How to up your intake: Sprinkle seeds on your cereal, add them smoothies, porridge, fruit and yogurt, or just grab a handful for a quick and easy snack.
Pulses and beans
For vegetarians and vegans – and the health-conscious – these are another great plant-based source of protein, as well as being packed with phytoestrogens.
How to up your intake: Add chickpeas, baked beans, kidney beans and green split peas to soups, casseroles and curries.
Soya is one of the best sources of phytoestrogens. Look out for all soya-based products, including tofu, soya milk and soya yogurts.
Japanese and other Asian diets are high in soya – evidence suggests that hot flushes appear to be less common among the Japanese during menopause than among people from some other countries. Even so, it’s unclear whether a diet high in soya is the main or only reason, and if it would apply to people in other countries.
Menopause health bonus: Japanese diets are high in soya and this is often cited as a reason for low levels of heart disease and obesity in Japan.
How to up your intake: Switch from dairy to soya milk in coffee, give soya yogurts a go as an alternative to dairy, or enjoy a stir-fry that uses tofu instead of chicken. You’ll still get your calcium quota, but with added health benefits.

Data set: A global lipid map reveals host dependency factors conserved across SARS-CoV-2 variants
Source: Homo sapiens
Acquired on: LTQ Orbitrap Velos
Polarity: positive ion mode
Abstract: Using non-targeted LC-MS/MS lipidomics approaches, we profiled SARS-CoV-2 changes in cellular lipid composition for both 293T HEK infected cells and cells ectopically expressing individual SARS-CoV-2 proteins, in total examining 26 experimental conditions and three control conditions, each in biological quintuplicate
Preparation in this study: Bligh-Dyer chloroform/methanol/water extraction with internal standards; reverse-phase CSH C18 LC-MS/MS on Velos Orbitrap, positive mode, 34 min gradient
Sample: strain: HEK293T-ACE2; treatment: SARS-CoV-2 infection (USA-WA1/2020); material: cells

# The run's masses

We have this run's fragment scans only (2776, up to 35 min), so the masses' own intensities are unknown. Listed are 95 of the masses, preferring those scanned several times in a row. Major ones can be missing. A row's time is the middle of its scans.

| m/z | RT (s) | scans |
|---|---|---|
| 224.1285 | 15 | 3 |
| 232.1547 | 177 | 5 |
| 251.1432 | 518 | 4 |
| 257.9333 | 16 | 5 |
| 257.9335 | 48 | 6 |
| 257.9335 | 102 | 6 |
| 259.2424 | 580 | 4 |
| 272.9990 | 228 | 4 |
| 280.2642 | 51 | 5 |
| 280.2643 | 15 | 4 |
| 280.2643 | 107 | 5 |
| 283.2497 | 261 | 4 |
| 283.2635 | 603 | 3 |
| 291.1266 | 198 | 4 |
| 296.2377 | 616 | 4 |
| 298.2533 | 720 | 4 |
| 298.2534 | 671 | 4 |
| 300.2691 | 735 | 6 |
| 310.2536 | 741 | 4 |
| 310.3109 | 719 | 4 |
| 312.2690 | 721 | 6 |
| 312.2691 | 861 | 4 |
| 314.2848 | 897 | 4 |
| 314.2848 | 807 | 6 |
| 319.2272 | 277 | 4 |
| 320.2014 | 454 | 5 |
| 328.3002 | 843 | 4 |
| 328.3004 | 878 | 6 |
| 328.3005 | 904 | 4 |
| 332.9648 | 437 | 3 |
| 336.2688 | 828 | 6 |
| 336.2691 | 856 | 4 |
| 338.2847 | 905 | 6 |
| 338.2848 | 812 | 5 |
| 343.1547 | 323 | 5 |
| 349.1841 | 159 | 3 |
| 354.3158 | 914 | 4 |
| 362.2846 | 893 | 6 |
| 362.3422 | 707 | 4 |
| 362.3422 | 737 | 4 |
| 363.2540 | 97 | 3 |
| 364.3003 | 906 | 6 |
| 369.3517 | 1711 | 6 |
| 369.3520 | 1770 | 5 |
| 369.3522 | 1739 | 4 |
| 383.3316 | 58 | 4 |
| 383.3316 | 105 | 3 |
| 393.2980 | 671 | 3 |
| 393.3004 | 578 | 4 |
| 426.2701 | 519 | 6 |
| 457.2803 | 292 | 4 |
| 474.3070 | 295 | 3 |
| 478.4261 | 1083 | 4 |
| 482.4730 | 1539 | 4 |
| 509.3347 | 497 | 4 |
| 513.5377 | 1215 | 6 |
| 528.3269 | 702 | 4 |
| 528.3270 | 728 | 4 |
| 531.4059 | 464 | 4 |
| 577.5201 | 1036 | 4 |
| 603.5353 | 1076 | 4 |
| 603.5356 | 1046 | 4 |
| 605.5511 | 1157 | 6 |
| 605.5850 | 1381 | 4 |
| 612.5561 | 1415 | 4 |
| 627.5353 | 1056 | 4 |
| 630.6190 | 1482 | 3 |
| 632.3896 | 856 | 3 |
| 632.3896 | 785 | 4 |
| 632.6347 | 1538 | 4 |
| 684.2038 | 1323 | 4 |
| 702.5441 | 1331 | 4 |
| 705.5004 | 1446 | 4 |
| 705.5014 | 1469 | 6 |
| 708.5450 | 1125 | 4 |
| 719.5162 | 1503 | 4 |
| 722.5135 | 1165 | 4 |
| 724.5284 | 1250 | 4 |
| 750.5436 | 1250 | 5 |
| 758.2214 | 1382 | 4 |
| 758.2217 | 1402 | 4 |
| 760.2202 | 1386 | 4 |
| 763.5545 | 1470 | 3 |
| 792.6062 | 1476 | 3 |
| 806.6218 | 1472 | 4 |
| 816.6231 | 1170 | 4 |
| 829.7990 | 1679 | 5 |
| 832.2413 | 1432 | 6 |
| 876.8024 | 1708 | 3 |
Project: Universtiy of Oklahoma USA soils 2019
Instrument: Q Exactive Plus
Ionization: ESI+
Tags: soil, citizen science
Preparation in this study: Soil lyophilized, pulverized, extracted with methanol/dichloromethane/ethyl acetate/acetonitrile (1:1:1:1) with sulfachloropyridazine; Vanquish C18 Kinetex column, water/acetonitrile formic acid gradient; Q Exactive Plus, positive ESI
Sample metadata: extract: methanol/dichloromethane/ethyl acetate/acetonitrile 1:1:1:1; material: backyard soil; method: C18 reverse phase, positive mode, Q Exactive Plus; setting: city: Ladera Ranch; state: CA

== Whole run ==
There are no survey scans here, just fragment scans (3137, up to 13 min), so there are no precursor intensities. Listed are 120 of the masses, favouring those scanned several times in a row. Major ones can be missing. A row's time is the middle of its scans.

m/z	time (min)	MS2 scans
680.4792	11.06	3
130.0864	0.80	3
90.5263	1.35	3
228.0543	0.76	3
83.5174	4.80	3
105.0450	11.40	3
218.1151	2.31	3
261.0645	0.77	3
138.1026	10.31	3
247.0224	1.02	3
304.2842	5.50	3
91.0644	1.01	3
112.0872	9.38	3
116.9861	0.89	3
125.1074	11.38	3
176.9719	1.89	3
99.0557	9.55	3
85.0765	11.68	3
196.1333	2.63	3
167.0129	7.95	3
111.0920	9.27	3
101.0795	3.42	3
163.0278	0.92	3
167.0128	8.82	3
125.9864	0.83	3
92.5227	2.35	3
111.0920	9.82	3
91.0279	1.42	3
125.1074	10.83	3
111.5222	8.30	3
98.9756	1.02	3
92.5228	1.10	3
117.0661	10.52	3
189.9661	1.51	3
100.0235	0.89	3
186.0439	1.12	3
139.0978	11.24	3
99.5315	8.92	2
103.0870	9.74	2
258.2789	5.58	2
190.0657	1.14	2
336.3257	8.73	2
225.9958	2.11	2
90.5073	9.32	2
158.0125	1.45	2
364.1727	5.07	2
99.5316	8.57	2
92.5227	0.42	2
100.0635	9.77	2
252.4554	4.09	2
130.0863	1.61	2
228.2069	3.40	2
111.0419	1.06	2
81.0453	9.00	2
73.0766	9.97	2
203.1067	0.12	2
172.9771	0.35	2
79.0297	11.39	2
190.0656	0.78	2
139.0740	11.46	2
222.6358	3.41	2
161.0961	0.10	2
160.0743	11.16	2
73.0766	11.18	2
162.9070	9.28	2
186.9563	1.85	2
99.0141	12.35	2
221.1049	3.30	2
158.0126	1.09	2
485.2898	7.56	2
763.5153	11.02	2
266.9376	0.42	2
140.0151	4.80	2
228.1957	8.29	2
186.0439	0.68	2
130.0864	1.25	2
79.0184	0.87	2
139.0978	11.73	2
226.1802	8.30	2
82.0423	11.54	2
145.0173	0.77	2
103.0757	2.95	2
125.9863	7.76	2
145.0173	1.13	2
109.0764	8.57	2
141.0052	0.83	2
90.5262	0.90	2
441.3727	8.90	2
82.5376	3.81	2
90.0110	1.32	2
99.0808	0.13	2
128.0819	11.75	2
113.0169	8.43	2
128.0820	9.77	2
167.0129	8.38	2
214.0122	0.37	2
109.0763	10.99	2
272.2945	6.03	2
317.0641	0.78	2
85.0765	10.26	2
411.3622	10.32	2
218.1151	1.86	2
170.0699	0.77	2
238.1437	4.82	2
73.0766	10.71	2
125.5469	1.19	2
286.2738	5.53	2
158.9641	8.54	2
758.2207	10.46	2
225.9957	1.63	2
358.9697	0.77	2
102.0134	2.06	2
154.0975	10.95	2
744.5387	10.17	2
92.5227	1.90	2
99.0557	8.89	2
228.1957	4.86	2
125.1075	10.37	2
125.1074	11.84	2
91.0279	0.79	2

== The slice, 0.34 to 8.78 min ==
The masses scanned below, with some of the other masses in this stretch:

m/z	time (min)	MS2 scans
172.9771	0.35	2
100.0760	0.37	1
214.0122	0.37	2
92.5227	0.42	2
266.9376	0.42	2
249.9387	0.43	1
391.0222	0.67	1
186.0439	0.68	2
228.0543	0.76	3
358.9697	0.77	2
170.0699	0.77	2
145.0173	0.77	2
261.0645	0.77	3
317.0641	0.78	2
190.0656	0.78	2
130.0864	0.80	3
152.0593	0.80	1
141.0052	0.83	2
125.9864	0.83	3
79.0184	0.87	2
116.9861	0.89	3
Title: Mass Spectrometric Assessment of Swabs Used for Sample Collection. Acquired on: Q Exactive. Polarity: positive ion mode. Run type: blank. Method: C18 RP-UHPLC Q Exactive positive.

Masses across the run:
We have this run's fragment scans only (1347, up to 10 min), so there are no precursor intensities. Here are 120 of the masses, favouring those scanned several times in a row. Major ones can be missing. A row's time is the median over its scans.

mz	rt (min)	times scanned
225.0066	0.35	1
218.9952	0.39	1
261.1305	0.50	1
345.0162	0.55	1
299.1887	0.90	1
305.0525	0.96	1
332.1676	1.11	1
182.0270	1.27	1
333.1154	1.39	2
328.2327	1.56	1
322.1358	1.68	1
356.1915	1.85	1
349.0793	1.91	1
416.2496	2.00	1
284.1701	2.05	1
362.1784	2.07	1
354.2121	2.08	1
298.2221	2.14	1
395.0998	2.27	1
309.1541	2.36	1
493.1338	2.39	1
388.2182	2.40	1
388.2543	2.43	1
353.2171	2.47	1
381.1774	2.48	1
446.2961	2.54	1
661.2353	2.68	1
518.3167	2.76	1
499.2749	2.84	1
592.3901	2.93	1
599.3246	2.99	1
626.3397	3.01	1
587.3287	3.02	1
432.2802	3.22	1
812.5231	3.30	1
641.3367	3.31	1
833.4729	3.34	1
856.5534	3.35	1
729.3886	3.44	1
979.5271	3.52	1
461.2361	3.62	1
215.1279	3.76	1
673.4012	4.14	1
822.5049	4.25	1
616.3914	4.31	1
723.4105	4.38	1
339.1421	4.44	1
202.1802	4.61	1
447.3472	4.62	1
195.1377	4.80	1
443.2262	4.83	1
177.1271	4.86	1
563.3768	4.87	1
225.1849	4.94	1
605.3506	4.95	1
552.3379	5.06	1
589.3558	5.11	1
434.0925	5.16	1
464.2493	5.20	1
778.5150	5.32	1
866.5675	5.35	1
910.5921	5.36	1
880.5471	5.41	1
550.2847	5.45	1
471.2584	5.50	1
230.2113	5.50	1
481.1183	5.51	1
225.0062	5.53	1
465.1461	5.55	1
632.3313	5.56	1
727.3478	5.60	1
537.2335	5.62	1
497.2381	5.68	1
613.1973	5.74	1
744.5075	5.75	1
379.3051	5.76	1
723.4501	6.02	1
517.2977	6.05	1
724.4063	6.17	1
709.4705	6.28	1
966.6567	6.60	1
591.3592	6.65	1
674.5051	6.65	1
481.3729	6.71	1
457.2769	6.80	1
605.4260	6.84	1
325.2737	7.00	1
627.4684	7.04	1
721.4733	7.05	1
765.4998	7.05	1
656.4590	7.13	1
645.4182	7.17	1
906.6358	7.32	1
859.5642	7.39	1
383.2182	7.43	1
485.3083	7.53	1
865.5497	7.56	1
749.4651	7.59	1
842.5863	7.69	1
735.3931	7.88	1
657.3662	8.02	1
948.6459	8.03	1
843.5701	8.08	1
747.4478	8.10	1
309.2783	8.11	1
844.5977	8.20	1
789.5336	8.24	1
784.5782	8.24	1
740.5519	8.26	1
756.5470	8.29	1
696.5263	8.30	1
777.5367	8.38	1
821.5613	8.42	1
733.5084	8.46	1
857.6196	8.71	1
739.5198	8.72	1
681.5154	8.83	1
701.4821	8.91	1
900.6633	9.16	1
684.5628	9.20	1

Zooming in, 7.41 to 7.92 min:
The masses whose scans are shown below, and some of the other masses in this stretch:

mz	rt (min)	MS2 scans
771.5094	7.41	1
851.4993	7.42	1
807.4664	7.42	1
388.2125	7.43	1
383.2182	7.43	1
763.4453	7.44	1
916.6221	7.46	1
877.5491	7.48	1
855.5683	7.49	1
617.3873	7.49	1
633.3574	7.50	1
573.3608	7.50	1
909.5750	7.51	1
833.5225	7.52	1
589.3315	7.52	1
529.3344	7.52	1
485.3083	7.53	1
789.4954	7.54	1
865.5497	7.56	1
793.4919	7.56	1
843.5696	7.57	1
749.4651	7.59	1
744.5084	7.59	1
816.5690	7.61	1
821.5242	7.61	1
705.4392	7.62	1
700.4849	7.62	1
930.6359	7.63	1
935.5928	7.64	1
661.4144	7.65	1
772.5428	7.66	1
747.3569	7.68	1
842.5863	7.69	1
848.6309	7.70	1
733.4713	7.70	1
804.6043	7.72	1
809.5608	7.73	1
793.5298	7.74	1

Fruit and vegetables
Menopause health bonus: As with lots of foods that are filled with phytoestrogens, fruit and vegetables also have heart-healthy antioxidants.
How to up your intake: Garlic, red onions, celery, sweet peppers, tomatoes, bean sprouts, broccoli, red apples and pomegranates are all great sources of phytoestrogens. Get your 5 a day by trying them fresh, frozen, dried, canned or juiced – they all count. Try a morning smoothie that mixes fruit and vegetables (try to avoid just having fruit as it can tip over into an unhealthy amount of sugar) and pile veggies high on your plate at mealtimes.
Opt for phytoestrogen-rich cereals like oats, rye, barley, brown rice, bulgar wheat and couscous, which are easy to fit into your diet. And no, we’re not talking about processed cornflakes and cocoa pops – avoid the added salt or sugar found in processed cereals.